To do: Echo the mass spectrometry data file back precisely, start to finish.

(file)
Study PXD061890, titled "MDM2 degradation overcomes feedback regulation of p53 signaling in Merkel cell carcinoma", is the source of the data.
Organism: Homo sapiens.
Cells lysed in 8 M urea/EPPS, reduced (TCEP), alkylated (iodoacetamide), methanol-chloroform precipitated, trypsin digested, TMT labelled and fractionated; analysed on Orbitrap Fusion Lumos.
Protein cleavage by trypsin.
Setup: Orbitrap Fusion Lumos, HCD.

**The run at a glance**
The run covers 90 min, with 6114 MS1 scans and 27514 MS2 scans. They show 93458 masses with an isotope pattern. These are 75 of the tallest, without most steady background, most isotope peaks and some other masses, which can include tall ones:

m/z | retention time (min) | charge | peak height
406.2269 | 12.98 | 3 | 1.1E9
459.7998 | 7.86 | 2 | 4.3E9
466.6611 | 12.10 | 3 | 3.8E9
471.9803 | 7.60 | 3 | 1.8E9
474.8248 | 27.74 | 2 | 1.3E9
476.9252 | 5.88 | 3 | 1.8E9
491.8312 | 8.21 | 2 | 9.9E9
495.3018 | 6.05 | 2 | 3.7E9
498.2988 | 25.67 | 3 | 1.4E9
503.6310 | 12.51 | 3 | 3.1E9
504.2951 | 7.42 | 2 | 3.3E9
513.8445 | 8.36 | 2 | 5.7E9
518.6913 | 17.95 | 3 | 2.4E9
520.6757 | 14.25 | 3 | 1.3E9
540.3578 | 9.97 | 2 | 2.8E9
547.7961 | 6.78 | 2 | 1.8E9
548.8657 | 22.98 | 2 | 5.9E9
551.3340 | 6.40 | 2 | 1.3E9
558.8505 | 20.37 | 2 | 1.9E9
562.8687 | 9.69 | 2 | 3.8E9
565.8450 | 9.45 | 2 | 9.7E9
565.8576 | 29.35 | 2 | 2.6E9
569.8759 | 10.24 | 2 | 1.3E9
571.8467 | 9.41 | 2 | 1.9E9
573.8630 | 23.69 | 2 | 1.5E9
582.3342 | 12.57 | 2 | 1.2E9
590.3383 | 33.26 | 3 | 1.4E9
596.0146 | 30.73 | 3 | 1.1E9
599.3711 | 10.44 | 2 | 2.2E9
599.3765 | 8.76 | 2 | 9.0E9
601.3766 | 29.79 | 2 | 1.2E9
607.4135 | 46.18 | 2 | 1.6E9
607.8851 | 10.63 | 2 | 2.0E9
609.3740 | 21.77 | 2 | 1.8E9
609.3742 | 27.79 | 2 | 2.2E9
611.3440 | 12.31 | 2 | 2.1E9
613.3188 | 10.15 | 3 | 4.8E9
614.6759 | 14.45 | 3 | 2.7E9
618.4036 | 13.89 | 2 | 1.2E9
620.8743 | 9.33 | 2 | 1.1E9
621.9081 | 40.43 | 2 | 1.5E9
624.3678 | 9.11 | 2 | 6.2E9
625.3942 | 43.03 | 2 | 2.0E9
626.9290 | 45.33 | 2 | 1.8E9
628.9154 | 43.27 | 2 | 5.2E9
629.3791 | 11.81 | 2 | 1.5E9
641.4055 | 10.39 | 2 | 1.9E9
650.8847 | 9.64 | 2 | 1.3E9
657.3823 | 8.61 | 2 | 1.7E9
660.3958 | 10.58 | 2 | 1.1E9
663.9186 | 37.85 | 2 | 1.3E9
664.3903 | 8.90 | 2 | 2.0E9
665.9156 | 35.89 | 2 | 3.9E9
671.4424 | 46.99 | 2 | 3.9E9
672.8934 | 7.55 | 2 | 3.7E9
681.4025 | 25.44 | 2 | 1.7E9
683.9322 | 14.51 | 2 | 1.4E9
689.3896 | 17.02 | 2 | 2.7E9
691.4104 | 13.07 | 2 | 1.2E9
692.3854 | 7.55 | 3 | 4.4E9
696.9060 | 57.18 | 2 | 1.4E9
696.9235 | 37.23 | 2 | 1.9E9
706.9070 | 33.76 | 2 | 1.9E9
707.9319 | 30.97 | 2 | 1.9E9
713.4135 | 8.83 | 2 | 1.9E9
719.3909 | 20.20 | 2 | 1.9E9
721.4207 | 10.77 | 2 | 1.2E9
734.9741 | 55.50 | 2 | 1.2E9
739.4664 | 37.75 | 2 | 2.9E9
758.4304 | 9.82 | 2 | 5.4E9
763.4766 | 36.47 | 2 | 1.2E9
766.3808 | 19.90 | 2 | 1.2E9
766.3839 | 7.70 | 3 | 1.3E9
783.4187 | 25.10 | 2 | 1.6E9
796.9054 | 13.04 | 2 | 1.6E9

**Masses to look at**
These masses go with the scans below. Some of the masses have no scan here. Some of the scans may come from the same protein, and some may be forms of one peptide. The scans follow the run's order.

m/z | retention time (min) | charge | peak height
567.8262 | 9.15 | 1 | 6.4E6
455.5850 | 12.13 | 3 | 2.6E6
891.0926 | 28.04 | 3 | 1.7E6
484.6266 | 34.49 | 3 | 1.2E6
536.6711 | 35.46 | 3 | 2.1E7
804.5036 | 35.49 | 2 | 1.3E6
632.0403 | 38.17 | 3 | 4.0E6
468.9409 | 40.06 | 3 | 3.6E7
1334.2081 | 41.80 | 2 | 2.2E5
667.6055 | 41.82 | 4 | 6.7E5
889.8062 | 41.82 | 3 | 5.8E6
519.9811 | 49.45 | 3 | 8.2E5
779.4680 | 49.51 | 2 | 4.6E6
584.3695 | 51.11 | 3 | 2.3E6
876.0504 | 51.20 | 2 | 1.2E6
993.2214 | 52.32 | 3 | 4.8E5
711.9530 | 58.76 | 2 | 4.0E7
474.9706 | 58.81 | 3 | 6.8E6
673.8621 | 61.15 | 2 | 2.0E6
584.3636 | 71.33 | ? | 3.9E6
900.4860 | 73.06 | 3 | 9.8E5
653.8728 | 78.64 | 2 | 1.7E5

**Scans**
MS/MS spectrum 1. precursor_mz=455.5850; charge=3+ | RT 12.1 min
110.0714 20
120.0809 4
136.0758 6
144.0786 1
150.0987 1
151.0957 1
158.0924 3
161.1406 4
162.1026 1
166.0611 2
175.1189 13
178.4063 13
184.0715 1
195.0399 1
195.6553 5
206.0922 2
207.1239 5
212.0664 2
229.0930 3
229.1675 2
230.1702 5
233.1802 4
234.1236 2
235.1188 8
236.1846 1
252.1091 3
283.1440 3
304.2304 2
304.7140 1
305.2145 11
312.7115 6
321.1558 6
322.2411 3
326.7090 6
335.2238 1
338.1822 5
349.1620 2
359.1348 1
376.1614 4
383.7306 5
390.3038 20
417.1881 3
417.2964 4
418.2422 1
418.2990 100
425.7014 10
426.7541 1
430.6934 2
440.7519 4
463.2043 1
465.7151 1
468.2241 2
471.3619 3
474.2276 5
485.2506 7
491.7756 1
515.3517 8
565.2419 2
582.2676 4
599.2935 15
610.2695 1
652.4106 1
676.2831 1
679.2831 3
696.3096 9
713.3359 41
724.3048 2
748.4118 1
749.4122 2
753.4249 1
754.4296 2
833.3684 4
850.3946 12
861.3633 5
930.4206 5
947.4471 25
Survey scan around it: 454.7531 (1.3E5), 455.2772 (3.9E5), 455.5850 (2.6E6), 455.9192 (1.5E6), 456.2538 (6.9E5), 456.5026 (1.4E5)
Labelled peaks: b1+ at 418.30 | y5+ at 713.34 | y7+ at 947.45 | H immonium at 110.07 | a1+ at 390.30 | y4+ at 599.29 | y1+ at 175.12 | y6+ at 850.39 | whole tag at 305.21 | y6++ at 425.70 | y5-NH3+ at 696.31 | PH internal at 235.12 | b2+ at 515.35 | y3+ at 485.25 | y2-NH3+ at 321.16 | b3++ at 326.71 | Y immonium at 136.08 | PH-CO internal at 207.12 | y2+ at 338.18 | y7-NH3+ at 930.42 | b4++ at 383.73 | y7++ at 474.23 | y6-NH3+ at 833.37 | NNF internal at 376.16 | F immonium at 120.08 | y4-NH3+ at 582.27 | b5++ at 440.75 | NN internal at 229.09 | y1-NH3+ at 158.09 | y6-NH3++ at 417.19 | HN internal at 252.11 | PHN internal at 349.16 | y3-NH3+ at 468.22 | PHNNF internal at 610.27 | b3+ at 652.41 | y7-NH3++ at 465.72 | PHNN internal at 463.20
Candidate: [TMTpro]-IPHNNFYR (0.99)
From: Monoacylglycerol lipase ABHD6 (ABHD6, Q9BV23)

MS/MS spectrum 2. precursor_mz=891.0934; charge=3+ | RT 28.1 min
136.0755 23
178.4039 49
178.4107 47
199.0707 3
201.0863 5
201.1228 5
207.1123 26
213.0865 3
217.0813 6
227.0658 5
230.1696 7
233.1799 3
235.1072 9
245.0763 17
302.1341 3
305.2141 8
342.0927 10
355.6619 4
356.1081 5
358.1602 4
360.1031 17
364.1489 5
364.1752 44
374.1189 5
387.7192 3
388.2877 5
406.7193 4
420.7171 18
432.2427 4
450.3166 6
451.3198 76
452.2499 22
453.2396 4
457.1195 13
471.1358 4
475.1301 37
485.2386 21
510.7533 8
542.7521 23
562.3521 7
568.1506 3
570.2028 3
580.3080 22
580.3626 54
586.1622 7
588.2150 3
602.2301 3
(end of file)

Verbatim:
Study PXD061890, titled "MDM2 degradation overcomes feedback regulation of p53 signaling in Merkel cell carcinoma", is the source of the data.
Organism: Homo sapiens.
Cells lysed in 8 M urea/EPPS, reduced (TCEP), alkylated (iodoacetamide), methanol-chloroform precipitated, trypsin digested, TMT labelled and fractionated; analysed on Orbitrap Fusion Lumos.
Protein cleavage by trypsin.
Setup: Orbitrap Fusion Lumos, HCD.

**The run at a glance**
The run covers 90 min, with 6114 MS1 scans and 27514 MS2 scans. They show 93458 masses with an isotope pattern. These are 75 of the tallest, without most steady background, most isotope peaks and some other masses, which can include tall ones:

m/z | retention time (min) | charge | peak height
406.2269 | 12.98 | 3 | 1.1E9
459.7998 | 7.86 | 2 | 4.3E9
466.6611 | 12.10 | 3 | 3.8E9
471.9803 | 7.60 | 3 | 1.8E9
474.8248 | 27.74 | 2 | 1.3E9
476.9252 | 5.88 | 3 | 1.8E9
491.8312 | 8.21 | 2 | 9.9E9
495.3018 | 6.05 | 2 | 3.7E9
498.2988 | 25.67 | 3 | 1.4E9
503.6310 | 12.51 | 3 | 3.1E9
504.2951 | 7.42 | 2 | 3.3E9
513.8445 | 8.36 | 2 | 5.7E9
518.6913 | 17.95 | 3 | 2.4E9
520.6757 | 14.25 | 3 | 1.3E9
540.3578 | 9.97 | 2 | 2.8E9
547.7961 | 6.78 | 2 | 1.8E9
548.8657 | 22.98 | 2 | 5.9E9
551.3340 | 6.40 | 2 | 1.3E9
558.8505 | 20.37 | 2 | 1.9E9
562.8687 | 9.69 | 2 | 3.8E9
565.8450 | 9.45 | 2 | 9.7E9
565.8576 | 29.35 | 2 | 2.6E9
569.8759 | 10.24 | 2 | 1.3E9
571.8467 | 9.41 | 2 | 1.9E9
573.8630 | 23.69 | 2 | 1.5E9
582.3342 | 12.57 | 2 | 1.2E9
590.3383 | 33.26 | 3 | 1.4E9
596.0146 | 30.73 | 3 | 1.1E9
599.3711 | 10.44 | 2 | 2.2E9
599.3765 | 8.76 | 2 | 9.0E9
601.3766 | 29.79 | 2 | 1.2E9
607.4135 | 46.18 | 2 | 1.6E9
607.8851 | 10.63 | 2 | 2.0E9
609.3740 | 21.77 | 2 | 1.8E9
609.3742 | 27.79 | 2 | 2.2E9
611.3440 | 12.31 | 2 | 2.1E9
613.3188 | 10.15 | 3 | 4.8E9
614.6759 | 14.45 | 3 | 2.7E9
618.4036 | 13.89 | 2 | 1.2E9
620.8743 | 9.33 | 2 | 1.1E9
621.9081 | 40.43 | 2 | 1.5E9
624.3678 | 9.11 | 2 | 6.2E9
625.3942 | 43.03 | 2 | 2.0E9
626.9290 | 45.33 | 2 | 1.8E9
628.9154 | 43.27 | 2 | 5.2E9
629.3791 | 11.81 | 2 | 1.5E9
641.4055 | 10.39 | 2 | 1.9E9
650.8847 | 9.64 | 2 | 1.3E9
657.3823 | 8.61 | 2 | 1.7E9
660.3958 | 10.58 | 2 | 1.1E9
663.9186 | 37.85 | 2 | 1.3E9
664.3903 | 8.90 | 2 | 2.0E9
665.9156 | 35.89 | 2 | 3.9E9
671.4424 | 46.99 | 2 | 3.9E9
672.8934 | 7.55 | 2 | 3.7E9
681.4025 | 25.44 | 2 | 1.7E9
683.9322 | 14.51 | 2 | 1.4E9
689.3896 | 17.02 | 2 | 2.7E9
691.4104 | 13.07 | 2 | 1.2E9
692.3854 | 7.55 | 3 | 4.4E9
696.9060 | 57.18 | 2 | 1.4E9
696.9235 | 37.23 | 2 | 1.9E9
706.9070 | 33.76 | 2 | 1.9E9
707.9319 | 30.97 | 2 | 1.9E9
713.4135 | 8.83 | 2 | 1.9E9
719.3909 | 20.20 | 2 | 1.9E9
721.4207 | 10.77 | 2 | 1.2E9
734.9741 | 55.50 | 2 | 1.2E9
739.4664 | 37.75 | 2 | 2.9E9
758.4304 | 9.82 | 2 | 5.4E9
763.4766 | 36.47 | 2 | 1.2E9
766.3808 | 19.90 | 2 | 1.2E9
766.3839 | 7.70 | 3 | 1.3E9
783.4187 | 25.10 | 2 | 1.6E9
796.9054 | 13.04 | 2 | 1.6E9

**Masses to look at**
These masses go with the scans below. Some of the masses have no scan here. Some of the scans may come from the same protein, and some may be forms of one peptide. The scans follow the run's order.

m/z | retention time (min) | charge | peak height
567.8262 | 9.15 | 1 | 6.4E6
455.5850 | 12.13 | 3 | 2.6E6
891.0926 | 28.04 | 3 | 1.7E6
484.6266 | 34.49 | 3 | 1.2E6
536.6711 | 35.46 | 3 | 2.1E7
804.5036 | 35.49 | 2 | 1.3E6
632.0403 | 38.17 | 3 | 4.0E6
468.9409 | 40.06 | 3 | 3.6E7
1334.2081 | 41.80 | 2 | 2.2E5
667.6055 | 41.82 | 4 | 6.7E5
889.8062 | 41.82 | 3 | 5.8E6
519.9811 | 49.45 | 3 | 8.2E5
779.4680 | 49.51 | 2 | 4.6E6
584.3695 | 51.11 | 3 | 2.3E6
876.0504 | 51.20 | 2 | 1.2E6
993.2214 | 52.32 | 3 | 4.8E5
711.9530 | 58.76 | 2 | 4.0E7
474.9706 | 58.81 | 3 | 6.8E6
673.8621 | 61.15 | 2 | 2.0E6
584.3636 | 71.33 | ? | 3.9E6
900.4860 | 73.06 | 3 | 9.8E5
653.8728 | 78.64 | 2 | 1.7E5

**Scans**
MS/MS spectrum 1. precursor_mz=455.5850; charge=3+ | RT 12.1 min
110.0714 20
120.0809 4
136.0758 6
144.0786 1
150.0987 1
151.0957 1
158.0924 3
161.1406 4
162.1026 1
166.0611 2
175.1189 13
178.4063 13
184.0715 1
195.0399 1
195.6553 5
206.0922 2
207.1239 5
212.0664 2
229.0930 3
229.1675 2
230.1702 5
233.1802 4
234.1236 2
235.1188 8
236.1846 1
252.1091 3
283.1440 3
304.2304 2
304.7140 1
305.2145 11
312.7115 6
321.1558 6
322.2411 3
326.7090 6
335.2238 1
338.1822 5
349.1620 2
359.1348 1
376.1614 4
383.7306 5
390.3038 20
417.1881 3
417.2964 4
418.2422 1
418.2990 100
425.7014 10
426.7541 1
430.6934 2
440.7519 4
463.2043 1
465.7151 1
468.2241 2
471.3619 3
474.2276 5
485.2506 7
491.7756 1
515.3517 8
565.2419 2
582.2676 4
599.2935 15
610.2695 1
652.4106 1
676.2831 1
679.2831 3
696.3096 9
713.3359 41
724.3048 2
748.4118 1
749.4122 2
753.4249 1
754.4296 2
833.3684 4
850.3946 12
861.3633 5
930.4206 5
947.4471 25
Survey scan around it: 454.7531 (1.3E5), 455.2772 (3.9E5), 455.5850 (2.6E6), 455.9192 (1.5E6), 456.2538 (6.9E5), 456.5026 (1.4E5)
Labelled peaks: b1+ at 418.30 | y5+ at 713.34 | y7+ at 947.45 | H immonium at 110.07 | a1+ at 390.30 | y4+ at 599.29 | y1+ at 175.12 | y6+ at 850.39 | whole tag at 305.21 | y6++ at 425.70 | y5-NH3+ at 696.31 | PH internal at 235.12 | b2+ at 515.35 | y3+ at 485.25 | y2-NH3+ at 321.16 | b3++ at 326.71 | Y immonium at 136.08 | PH-CO internal at 207.12 | y2+ at 338.18 | y7-NH3+ at 930.42 | b4++ at 383.73 | y7++ at 474.23 | y6-NH3+ at 833.37 | NNF internal at 376.16 | F immonium at 120.08 | y4-NH3+ at 582.27 | b5++ at 440.75 | NN internal at 229.09 | y1-NH3+ at 158.09 | y6-NH3++ at 417.19 | HN internal at 252.11 | PHN internal at 349.16 | y3-NH3+ at 468.22 | PHNNF internal at 610.27 | b3+ at 652.41 | y7-NH3++ at 465.72 | PHNN internal at 463.20
Candidate: [TMTpro]-IPHNNFYR (0.99)
From: Monoacylglycerol lipase ABHD6 (ABHD6, Q9BV23)

MS/MS spectrum 2. precursor_mz=891.0934; charge=3+ | RT 28.1 min
136.0755 23
178.4039 49
178.4107 47
199.0707 3
201.0863 5
201.1228 5
207.1123 26
213.0865 3
217.0813 6
227.0658 5
230.1696 7
233.1799 3
235.1072 9
245.0763 17
302.1341 3
305.2141 8
342.0927 10
355.6619 4
356.1081 5
358.1602 4
360.1031 17
364.1489 5
364.1752 44
374.1189 5
387.7192 3
388.2877 5
406.7193 4
420.7171 18
432.2427 4
450.3166 6
451.3198 76
452.2499 22
453.2396 4
457.1195 13
471.1358 4
475.1301 37
485.2386 21
510.7533 8
542.7521 23
562.3521 7
568.1506 3
570.2028 3
580.3080 22
580.3626 54
586.1622 7
588.2150 3
602.2301 3